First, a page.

Saturday Group Swim at Nexen Beach (2022-03-26)
Join us for “Dip & Sip” at Nexen Beach on Saturday March 26. We will meet for a dip and then head out to a cafe afterwards for some coffee/tea. Looking forward to seeing you there!
Time and Place
This swim takes place at the east side of Nexen Beach (also known as Newport Beach or Oceanfront Peninsula) near the mouth of the Blind Channel. We will meet at the north end of the sandy beach here at 9:45am and plan to be in the water by 10:00am. Please allow yourself a few minutes to park, get ready, and sign in before the mandatory safety briefing at 9:55am sharp. If you miss the safety briefing at 9:55am you will not be allowed to swim with us. See below for additional location and parking info.
This beach is a short walk from the car, and with the cool temperatures at this time of year it’s likely that most of us will dip rather than swim! If you do choose to get in some distance, we recommend swimming parallel to the shore and getting long before you get cold!
Getting Here and Parking
We chose this location because it’s easily accessible by foot, bike, or car. The Oceanfront Loop trail takes you from downtown (near the Howe Sound Brewpub) right to the beach and is a lovely walk or bike. However, the access across the main Nexen Beach may be blocked during construction. Updates are posted by the developer here.
There is a designated parking spot on the right (west) side of the road a few minutes’ walk north on Galbraith Avenue from the north side of the beach, so allow yourself a little extra time to walk in. See their map here. (Map is about half way down the page, truck crossing star near the purple box is where you enter the north side of the beach; the small orange square is where the new parking is).
There are no lifeguards at this beach. There is the possibility for motorized boat traffic, but it is unlikely to come too close to our swimming area. Paddlers and divers are also common at this location. Swimming wild is an amazing experience, but it’s not without risk. This is how we manage it:
– We swim within our own abilities, and need to be honest with ourselves about our abilities if we decide to venture out of our depth. We want to be out of the water long before we get too cold or exhausted
– We swim with a buddy, and check in regularly to see how each other is doing
– We each carry a whistle. If anything happens, you can signal for help
– We each wear a brightly-coloured swim cap (such as your SWS member cap!). This makes us easy to spot. A brightly-coloured tow float is also highly recommended, and can be great to hold on to when having a break out in the deep water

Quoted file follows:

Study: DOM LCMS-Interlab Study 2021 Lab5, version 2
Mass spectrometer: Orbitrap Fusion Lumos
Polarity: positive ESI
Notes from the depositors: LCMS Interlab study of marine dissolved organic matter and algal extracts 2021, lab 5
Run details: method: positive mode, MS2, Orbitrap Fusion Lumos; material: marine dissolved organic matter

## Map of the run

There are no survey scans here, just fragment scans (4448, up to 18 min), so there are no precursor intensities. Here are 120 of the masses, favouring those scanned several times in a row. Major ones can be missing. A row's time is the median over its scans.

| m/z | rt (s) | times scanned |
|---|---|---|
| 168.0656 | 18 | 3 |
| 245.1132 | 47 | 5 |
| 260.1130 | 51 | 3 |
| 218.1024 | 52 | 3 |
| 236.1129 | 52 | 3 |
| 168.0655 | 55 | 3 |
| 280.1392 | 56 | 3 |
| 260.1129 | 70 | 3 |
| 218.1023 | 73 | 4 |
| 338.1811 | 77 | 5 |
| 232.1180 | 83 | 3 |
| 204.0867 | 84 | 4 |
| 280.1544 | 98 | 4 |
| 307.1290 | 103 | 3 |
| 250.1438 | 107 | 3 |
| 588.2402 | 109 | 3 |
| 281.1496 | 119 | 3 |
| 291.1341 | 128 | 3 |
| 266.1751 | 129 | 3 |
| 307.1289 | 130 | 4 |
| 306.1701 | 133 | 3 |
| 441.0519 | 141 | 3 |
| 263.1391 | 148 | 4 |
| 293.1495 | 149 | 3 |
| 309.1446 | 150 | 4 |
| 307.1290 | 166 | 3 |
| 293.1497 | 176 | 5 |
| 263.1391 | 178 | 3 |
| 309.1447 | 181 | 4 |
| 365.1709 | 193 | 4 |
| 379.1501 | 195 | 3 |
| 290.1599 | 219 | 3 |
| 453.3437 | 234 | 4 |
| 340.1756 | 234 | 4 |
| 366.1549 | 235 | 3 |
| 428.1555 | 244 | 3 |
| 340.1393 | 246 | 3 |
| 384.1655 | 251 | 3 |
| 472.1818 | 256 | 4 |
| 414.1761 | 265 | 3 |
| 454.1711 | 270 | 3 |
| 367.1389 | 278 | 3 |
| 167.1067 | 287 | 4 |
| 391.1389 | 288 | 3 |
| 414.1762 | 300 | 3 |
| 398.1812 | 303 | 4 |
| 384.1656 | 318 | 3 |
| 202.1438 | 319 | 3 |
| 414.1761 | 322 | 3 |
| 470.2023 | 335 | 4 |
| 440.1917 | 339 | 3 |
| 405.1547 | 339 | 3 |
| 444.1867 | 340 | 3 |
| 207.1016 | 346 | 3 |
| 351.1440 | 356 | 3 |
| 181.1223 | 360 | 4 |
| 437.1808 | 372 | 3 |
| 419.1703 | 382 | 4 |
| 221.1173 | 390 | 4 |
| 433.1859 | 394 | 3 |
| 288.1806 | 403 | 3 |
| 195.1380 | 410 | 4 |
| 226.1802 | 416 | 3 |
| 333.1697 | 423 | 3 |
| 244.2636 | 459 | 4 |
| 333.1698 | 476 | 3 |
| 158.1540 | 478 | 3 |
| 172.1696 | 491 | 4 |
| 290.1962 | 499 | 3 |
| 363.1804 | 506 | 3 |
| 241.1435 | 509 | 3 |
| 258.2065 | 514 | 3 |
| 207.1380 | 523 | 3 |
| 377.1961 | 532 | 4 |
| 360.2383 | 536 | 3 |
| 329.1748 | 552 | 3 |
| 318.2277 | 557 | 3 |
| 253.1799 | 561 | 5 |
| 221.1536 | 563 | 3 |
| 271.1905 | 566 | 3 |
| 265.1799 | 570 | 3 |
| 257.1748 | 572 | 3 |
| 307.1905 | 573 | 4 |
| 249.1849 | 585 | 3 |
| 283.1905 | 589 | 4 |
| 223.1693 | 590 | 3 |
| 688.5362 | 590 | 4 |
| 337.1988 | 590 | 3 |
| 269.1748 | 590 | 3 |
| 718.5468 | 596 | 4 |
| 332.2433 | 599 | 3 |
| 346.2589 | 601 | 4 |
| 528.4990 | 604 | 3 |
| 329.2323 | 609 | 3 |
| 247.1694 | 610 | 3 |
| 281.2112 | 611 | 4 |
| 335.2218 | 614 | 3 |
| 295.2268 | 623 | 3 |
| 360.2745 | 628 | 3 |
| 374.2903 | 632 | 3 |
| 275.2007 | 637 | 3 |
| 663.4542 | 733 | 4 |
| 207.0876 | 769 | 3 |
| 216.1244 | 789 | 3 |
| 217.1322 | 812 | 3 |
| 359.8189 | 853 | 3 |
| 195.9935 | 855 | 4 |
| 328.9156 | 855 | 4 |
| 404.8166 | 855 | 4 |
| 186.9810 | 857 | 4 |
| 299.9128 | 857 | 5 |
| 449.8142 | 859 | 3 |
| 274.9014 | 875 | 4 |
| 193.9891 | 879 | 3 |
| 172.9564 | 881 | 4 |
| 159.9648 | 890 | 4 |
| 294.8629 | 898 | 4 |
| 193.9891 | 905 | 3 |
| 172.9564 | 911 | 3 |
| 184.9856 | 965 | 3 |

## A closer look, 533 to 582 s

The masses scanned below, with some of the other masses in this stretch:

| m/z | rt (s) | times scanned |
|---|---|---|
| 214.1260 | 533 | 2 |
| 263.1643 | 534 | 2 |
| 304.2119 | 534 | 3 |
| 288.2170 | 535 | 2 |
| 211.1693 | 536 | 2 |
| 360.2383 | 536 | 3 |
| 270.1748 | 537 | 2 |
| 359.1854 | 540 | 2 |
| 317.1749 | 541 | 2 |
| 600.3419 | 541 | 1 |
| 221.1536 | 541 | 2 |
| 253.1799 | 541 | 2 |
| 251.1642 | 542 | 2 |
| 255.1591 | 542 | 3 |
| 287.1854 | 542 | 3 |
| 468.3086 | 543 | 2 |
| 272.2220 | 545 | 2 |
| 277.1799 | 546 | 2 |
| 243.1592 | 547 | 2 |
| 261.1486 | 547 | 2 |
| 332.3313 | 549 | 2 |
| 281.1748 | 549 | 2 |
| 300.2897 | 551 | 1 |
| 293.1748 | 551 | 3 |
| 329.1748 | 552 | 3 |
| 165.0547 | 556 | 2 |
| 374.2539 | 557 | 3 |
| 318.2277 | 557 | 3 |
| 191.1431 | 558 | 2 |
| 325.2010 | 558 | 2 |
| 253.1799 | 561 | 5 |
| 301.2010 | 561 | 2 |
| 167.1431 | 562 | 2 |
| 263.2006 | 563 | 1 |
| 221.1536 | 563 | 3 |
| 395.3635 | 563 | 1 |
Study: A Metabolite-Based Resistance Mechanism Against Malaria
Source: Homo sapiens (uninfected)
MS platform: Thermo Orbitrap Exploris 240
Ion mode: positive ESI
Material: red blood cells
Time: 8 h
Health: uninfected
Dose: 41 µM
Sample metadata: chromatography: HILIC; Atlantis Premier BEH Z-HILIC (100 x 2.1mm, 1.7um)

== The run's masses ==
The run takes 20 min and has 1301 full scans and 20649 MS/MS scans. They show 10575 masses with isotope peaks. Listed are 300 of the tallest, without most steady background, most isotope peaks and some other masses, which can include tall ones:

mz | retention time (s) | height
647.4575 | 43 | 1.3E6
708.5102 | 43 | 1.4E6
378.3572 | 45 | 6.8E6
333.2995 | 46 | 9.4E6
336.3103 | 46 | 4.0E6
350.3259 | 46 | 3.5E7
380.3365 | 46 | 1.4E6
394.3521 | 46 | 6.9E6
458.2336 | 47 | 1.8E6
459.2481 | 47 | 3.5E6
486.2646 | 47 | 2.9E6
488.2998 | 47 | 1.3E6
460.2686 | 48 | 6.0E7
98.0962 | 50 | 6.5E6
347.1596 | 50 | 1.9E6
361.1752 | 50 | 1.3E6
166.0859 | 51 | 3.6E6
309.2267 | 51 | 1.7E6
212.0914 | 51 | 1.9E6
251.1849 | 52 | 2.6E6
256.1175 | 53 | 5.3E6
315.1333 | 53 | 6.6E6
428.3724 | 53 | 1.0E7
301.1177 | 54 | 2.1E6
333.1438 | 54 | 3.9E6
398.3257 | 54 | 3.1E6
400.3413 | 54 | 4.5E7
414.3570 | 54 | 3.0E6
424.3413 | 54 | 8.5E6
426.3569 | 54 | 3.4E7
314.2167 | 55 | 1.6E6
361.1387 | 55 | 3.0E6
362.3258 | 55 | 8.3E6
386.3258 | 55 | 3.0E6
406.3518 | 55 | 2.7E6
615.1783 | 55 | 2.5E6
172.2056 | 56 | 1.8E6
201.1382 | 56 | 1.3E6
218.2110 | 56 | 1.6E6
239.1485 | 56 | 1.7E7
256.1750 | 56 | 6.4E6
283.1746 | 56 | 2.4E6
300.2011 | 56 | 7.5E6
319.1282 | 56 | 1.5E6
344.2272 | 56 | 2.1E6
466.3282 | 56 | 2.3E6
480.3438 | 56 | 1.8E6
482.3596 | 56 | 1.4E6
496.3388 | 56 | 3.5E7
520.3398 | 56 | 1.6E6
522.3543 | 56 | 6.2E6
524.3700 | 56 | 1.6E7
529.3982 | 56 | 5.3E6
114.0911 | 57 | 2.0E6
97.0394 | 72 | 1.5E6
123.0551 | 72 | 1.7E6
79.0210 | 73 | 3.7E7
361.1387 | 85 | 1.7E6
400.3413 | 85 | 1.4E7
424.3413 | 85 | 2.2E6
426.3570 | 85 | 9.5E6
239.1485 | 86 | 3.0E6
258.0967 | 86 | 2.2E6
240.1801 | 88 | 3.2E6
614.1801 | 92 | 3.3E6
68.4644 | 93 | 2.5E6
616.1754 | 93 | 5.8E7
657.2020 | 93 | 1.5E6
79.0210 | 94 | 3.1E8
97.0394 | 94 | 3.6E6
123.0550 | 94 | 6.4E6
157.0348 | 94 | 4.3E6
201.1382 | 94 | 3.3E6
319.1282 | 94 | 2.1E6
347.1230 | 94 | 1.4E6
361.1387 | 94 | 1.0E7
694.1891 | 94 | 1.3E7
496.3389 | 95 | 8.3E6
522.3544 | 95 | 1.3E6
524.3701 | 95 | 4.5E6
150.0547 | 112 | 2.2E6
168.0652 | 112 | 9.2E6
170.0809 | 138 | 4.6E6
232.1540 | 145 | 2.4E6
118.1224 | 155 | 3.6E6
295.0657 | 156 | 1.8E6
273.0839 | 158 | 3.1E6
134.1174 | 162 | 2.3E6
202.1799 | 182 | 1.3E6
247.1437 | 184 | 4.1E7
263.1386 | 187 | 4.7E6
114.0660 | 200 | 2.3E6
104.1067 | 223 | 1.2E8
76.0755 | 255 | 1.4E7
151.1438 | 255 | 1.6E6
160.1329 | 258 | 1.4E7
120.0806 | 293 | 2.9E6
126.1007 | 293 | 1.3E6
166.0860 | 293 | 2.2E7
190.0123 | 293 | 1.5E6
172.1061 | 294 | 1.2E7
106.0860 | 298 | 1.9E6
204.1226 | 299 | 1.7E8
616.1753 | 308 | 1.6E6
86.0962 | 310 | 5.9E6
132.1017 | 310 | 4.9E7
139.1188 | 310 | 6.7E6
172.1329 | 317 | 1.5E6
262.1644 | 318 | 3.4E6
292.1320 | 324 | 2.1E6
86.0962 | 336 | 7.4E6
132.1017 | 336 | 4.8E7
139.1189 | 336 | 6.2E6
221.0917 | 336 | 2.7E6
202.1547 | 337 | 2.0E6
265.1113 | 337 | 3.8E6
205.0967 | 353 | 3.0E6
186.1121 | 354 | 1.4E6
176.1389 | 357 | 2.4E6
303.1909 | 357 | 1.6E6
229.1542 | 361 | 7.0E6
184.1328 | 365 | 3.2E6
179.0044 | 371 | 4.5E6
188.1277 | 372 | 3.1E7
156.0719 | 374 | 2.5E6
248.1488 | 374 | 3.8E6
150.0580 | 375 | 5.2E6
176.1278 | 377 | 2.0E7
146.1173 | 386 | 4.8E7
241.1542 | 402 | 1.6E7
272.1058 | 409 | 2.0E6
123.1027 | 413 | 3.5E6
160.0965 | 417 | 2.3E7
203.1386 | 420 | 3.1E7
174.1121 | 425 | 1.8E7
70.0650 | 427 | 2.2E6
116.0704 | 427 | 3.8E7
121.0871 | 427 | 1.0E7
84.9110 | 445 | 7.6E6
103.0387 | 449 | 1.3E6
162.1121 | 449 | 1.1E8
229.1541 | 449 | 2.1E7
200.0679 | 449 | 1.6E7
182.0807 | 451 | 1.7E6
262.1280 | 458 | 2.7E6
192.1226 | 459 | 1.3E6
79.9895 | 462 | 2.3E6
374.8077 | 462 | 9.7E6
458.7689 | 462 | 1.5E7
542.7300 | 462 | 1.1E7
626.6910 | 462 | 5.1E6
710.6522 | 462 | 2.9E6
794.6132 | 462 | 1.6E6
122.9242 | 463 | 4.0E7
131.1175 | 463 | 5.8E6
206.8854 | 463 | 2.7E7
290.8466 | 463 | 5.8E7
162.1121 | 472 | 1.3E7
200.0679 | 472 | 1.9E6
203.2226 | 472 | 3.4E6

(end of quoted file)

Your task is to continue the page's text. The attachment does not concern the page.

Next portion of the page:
– We will sign in before the safety briefing and sign out before we leave. If we don’t sign out, the volunteers will call us, then our emergency contact, then the first responders. This is incredibly important to make sure we can account for everyone
– We will have a first aid kit and at least one person trained in first aid present at every swim. However, this first aid person may be in the water and will not necessarily be able to respond promptly. We may also be far away from the kit as you venture out on your swim.
Each swimmer is responsible for their own choice of gear, but here are some suggestions:
– A swimsuit or swim apparel of choice (no judgement)
– A wetsuit (optional)
– A brightly-coloured swim cap or hat/toque (cap included with your membership)
– A loud whistle (mandatory; available for $5 at our swims)
– Goggles and ear plugs (optional)
– A brightly-coloured tow-float (recommended)
– Snacks and water
Once you get out of the water, you might want:
– A large towel or two
– A mat or extra towel for standing on while getting changed
– A dry-robe, towel robe, or just a big towel for getting changed under
– Loose clothing that’s easy to pull on when you’re slightly damp. Buttons, zippers, or other fussy things that are difficult to use with numb fingers are not recommended
– Water shoes, crocs, or flip flops
– A warm drink
– A snack
About the Location
This beach has an absolutely stunning backdrop of the Siyám Smánit (Stawamus Chief). Its mostly sandy bottom gets deeper gradually as you travel away from shore. There can be some logs and other hazards beneath the surface, but water conditions are typically clear enough to see them coming. Conditions tend to be relatively calm and sheltered from the wind, but Squamish is known for its wind!
There are no flush toilets or handwashing facilities. There are also no change rooms or showers, so you’ll want to come dressed and ready to swim.